During my home health visits each week I will talk with my patients on a large number of issues regarding their recovery and prognosis after total knee replacement surgery.
One area that I gravitated to since getting out of school is orthopedics’s as I have always been intrigued with the human skeleton, fracture repair and of course my favorite knee and hip replacement surgery and recovery.
One of the questions I received regularly with total knee replacement patients is ” What do you think about those CPM machines”? Now they are devices that no doubt have worked well for some patients and there are many orthopedic doctors who recommend them after surgery.
CPM which stands for continuous passive motion is a device that applies as the name of it insinuates, continuous passive range of motion to the operated knee to help not only with starting on a range of motion but also pain relief and helping to reduce swelling, these are just a few of its selling points.
I have also run into a few of these working with shoulder replacement patients as well which I saw earlier in my career.
As with just about all topics these days, there are arguments which can be given for the pros and cons of the CPM and both can make a good case. I think it comes down to personal preference.
If I was an orthopedic doctor I would likely be in the camp that does not use them as I have not seen the results that lead me to believe they are superior in getting outstanding results during my time in physical therapy with my knee replacement patients.
These machines which can be used non-stop 24-7 if you wish does the work I feel the patient should be doing on their own. Remember, As I have mentioned in my earlier posts, I had a knee replaced in 1999, I did not have a CPM and I can speak first hand on this and I can tell you my knee came out just fine.
The CPM is effective in lessening the negative effects of joint immobilization for example pain relief which is the case for patients that need to get the joint moving as there are some patients that will not do the work needed to acquire the flexion and extension to make the surgery a success.
There is a laundry list of the benefits of the CPM which was developed by a Canadian physician around 1979-1980. You will find two schools of thought on this device the orthopedic doctors that use them and the ones that will not. I find that both have very good points to make backing their position however, I have not seen the evidence or results in the end that would sway me to be a big believer in the CPM.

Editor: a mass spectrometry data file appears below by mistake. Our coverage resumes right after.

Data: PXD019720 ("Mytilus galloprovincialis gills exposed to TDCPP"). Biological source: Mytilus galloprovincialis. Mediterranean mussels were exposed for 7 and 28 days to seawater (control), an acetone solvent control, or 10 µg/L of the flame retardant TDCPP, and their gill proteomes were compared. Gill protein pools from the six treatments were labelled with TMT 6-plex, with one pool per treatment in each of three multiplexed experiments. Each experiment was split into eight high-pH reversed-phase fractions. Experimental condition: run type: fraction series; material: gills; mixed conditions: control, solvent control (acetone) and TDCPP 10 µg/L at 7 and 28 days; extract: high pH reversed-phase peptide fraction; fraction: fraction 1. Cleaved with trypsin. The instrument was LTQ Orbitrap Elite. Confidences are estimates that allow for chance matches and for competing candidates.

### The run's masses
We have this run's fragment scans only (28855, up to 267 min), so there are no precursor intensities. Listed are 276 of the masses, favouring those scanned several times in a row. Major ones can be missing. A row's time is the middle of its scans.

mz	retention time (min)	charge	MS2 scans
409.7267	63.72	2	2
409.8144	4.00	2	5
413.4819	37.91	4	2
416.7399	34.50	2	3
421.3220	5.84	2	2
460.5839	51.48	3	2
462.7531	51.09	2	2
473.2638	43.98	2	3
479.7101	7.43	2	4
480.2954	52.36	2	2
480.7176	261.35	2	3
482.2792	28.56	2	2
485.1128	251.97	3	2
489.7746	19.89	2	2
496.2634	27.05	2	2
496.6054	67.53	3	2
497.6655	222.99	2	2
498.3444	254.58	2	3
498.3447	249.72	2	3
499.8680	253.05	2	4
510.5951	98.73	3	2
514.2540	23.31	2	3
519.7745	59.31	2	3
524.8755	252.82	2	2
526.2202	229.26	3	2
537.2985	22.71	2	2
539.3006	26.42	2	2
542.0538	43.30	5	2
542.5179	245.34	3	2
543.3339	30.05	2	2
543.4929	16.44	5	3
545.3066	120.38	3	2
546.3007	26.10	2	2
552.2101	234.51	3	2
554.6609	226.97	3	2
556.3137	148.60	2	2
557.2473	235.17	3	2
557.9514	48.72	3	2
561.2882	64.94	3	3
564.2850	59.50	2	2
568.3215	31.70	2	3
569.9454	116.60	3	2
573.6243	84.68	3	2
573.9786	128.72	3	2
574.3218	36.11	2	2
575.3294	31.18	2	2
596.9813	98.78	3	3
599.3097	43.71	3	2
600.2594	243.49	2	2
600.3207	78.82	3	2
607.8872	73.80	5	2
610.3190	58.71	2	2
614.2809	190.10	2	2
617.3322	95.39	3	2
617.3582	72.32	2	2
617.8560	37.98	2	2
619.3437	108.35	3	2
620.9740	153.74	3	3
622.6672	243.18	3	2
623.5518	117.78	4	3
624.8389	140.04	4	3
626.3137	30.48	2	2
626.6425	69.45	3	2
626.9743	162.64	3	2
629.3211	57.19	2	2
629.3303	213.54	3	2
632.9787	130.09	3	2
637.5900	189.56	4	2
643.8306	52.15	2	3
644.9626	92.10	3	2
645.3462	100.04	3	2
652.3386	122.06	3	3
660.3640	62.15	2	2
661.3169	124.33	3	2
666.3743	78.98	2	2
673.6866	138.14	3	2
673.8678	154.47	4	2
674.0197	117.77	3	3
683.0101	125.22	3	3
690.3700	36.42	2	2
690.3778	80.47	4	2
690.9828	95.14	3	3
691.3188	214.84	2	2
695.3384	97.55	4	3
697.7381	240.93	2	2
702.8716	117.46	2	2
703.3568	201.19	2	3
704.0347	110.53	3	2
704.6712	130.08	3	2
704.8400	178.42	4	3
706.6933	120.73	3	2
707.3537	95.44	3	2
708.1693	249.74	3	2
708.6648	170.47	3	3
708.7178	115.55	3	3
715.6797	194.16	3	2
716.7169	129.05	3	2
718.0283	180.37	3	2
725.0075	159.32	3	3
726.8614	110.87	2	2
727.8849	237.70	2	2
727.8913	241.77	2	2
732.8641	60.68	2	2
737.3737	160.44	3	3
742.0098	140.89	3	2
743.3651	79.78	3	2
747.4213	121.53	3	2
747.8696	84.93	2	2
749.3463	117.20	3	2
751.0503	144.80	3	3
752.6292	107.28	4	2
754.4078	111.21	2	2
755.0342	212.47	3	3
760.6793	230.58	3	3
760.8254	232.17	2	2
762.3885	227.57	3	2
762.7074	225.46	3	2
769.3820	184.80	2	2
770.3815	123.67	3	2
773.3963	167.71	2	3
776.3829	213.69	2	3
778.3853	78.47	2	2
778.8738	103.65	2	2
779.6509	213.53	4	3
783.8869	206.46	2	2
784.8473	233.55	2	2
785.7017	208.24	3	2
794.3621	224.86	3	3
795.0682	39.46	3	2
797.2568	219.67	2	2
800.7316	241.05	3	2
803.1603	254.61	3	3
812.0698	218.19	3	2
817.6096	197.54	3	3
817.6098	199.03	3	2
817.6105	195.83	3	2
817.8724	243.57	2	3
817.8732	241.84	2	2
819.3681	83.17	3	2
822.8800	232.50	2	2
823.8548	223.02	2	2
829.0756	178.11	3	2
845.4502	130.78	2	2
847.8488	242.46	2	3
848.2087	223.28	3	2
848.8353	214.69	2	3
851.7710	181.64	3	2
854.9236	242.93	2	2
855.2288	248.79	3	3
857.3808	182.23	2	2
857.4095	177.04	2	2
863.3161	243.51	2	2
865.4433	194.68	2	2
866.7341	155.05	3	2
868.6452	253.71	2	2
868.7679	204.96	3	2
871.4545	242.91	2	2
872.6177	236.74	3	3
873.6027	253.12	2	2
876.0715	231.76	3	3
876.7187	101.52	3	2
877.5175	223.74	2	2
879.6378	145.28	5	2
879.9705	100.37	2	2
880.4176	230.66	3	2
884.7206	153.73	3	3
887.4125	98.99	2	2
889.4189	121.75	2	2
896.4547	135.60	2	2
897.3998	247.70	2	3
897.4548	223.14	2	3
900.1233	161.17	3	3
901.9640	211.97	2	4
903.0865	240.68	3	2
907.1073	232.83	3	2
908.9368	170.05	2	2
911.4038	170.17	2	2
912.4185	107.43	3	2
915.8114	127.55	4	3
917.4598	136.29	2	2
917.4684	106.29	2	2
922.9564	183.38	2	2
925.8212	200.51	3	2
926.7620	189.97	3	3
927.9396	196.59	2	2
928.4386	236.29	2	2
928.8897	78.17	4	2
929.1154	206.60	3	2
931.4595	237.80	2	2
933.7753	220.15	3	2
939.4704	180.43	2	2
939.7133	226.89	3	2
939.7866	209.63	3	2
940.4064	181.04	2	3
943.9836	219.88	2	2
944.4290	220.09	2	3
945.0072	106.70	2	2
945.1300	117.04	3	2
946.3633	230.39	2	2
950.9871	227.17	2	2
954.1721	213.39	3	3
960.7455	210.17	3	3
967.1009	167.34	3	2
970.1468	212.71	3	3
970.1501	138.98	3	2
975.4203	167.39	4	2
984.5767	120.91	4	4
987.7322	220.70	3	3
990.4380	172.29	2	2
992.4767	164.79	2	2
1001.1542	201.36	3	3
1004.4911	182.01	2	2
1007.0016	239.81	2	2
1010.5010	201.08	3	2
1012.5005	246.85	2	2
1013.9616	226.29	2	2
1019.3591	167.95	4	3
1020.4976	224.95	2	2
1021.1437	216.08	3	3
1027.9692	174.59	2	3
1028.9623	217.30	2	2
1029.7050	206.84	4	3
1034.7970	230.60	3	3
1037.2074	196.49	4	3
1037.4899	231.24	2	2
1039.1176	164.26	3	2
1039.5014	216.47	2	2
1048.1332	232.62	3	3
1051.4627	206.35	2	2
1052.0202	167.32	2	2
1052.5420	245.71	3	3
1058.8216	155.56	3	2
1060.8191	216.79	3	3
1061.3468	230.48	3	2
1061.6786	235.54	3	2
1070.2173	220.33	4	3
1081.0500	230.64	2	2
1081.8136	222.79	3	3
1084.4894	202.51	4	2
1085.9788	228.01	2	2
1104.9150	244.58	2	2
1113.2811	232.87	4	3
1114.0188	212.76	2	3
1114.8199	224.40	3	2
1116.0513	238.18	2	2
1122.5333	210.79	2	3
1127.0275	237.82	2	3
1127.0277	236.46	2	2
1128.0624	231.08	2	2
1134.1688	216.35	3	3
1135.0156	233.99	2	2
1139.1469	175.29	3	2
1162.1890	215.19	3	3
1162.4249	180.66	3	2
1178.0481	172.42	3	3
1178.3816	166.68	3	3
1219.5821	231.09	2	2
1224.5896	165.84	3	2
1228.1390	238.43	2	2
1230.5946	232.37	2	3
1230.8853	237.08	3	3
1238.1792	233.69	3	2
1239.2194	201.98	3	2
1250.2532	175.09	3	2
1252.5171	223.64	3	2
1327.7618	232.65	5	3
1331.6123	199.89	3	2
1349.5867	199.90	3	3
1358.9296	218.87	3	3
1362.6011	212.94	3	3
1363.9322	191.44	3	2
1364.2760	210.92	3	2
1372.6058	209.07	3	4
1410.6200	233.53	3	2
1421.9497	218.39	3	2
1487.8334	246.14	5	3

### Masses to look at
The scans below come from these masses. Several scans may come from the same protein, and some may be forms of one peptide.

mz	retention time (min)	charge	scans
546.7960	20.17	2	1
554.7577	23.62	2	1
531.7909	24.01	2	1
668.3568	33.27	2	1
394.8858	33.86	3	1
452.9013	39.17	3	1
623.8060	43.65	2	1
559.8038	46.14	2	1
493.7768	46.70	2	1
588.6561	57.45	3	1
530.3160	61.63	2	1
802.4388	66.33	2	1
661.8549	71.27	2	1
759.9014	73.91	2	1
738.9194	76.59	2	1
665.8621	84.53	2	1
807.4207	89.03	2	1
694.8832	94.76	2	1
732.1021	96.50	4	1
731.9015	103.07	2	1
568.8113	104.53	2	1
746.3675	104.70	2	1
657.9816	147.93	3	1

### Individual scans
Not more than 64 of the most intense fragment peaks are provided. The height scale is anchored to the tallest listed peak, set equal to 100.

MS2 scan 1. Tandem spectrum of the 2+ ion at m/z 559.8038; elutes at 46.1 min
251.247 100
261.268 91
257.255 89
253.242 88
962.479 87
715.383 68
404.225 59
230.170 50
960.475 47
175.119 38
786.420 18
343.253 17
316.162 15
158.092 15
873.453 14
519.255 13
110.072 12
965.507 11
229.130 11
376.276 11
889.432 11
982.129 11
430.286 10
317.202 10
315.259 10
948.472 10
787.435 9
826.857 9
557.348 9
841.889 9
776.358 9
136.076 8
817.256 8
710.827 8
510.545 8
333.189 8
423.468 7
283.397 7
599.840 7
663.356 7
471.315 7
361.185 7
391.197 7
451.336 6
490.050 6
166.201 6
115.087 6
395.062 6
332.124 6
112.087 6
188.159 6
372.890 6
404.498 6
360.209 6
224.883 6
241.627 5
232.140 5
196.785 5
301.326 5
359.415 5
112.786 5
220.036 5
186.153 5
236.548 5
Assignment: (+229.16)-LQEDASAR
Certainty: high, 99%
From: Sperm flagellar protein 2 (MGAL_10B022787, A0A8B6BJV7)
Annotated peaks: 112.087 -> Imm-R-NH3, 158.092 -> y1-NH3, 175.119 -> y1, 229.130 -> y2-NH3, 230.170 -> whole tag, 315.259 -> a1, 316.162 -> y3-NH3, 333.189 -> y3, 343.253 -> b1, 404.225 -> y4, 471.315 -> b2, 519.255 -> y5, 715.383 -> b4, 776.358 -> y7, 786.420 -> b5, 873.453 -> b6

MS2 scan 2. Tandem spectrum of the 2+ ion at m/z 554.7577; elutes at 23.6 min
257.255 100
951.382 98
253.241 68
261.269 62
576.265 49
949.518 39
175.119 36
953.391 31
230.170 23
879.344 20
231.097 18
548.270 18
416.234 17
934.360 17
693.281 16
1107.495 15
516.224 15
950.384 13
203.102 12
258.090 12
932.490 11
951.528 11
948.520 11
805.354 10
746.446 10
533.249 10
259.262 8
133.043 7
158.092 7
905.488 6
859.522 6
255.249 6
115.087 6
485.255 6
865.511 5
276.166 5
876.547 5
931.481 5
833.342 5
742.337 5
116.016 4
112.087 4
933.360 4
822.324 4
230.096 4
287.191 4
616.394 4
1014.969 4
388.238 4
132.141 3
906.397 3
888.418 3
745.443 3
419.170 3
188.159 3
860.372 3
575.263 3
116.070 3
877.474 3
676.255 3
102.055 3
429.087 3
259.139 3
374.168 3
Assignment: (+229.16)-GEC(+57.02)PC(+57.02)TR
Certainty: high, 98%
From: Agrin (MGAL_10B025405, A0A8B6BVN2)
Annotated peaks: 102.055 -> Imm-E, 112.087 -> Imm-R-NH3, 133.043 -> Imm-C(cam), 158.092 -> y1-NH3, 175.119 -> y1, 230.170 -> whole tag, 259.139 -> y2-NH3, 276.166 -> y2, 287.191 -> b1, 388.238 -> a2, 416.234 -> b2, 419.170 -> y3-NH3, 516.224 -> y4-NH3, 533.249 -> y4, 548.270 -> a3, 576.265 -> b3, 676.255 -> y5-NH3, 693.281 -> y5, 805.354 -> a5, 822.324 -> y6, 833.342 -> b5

In the hospital for the most part, unless you have a good orthopedic team of nurses and CNAs and they are on the ball, these machines will occupy your window sill more than being placed properly on your knee.
If the CPM is not placed properly and aligned as it should be the sensation to the patient is as if someone is twisting their knee with each revolution and it nullifies the effectiveness of the machine.
Underneath your bed is also a popular place to find the CPM as well in some orthopedic units some of the hospital help are intimidated with the device. I find the proper application, for the most part, is not correct or the unit is not anchored properly in bed and it will slowly shift throughout the day or evening again causing ineffectiveness.
Bottom line is this, you can get the same results without the CPM IF you are willing to complete the exercise program you were prescribed to obtain the needed flexion and extension with a sprinkle of mental toughness thrown in as well.
I have treated knee replacement patients for 23 years now and I can assure you together we can get the results without the CPM. Determination and the desire to get better and improve is the key, nothing will replace hard work that’s the way it always has been and will always be.
Richard Haynes PTA, CPT
Total Joint Fitness LLC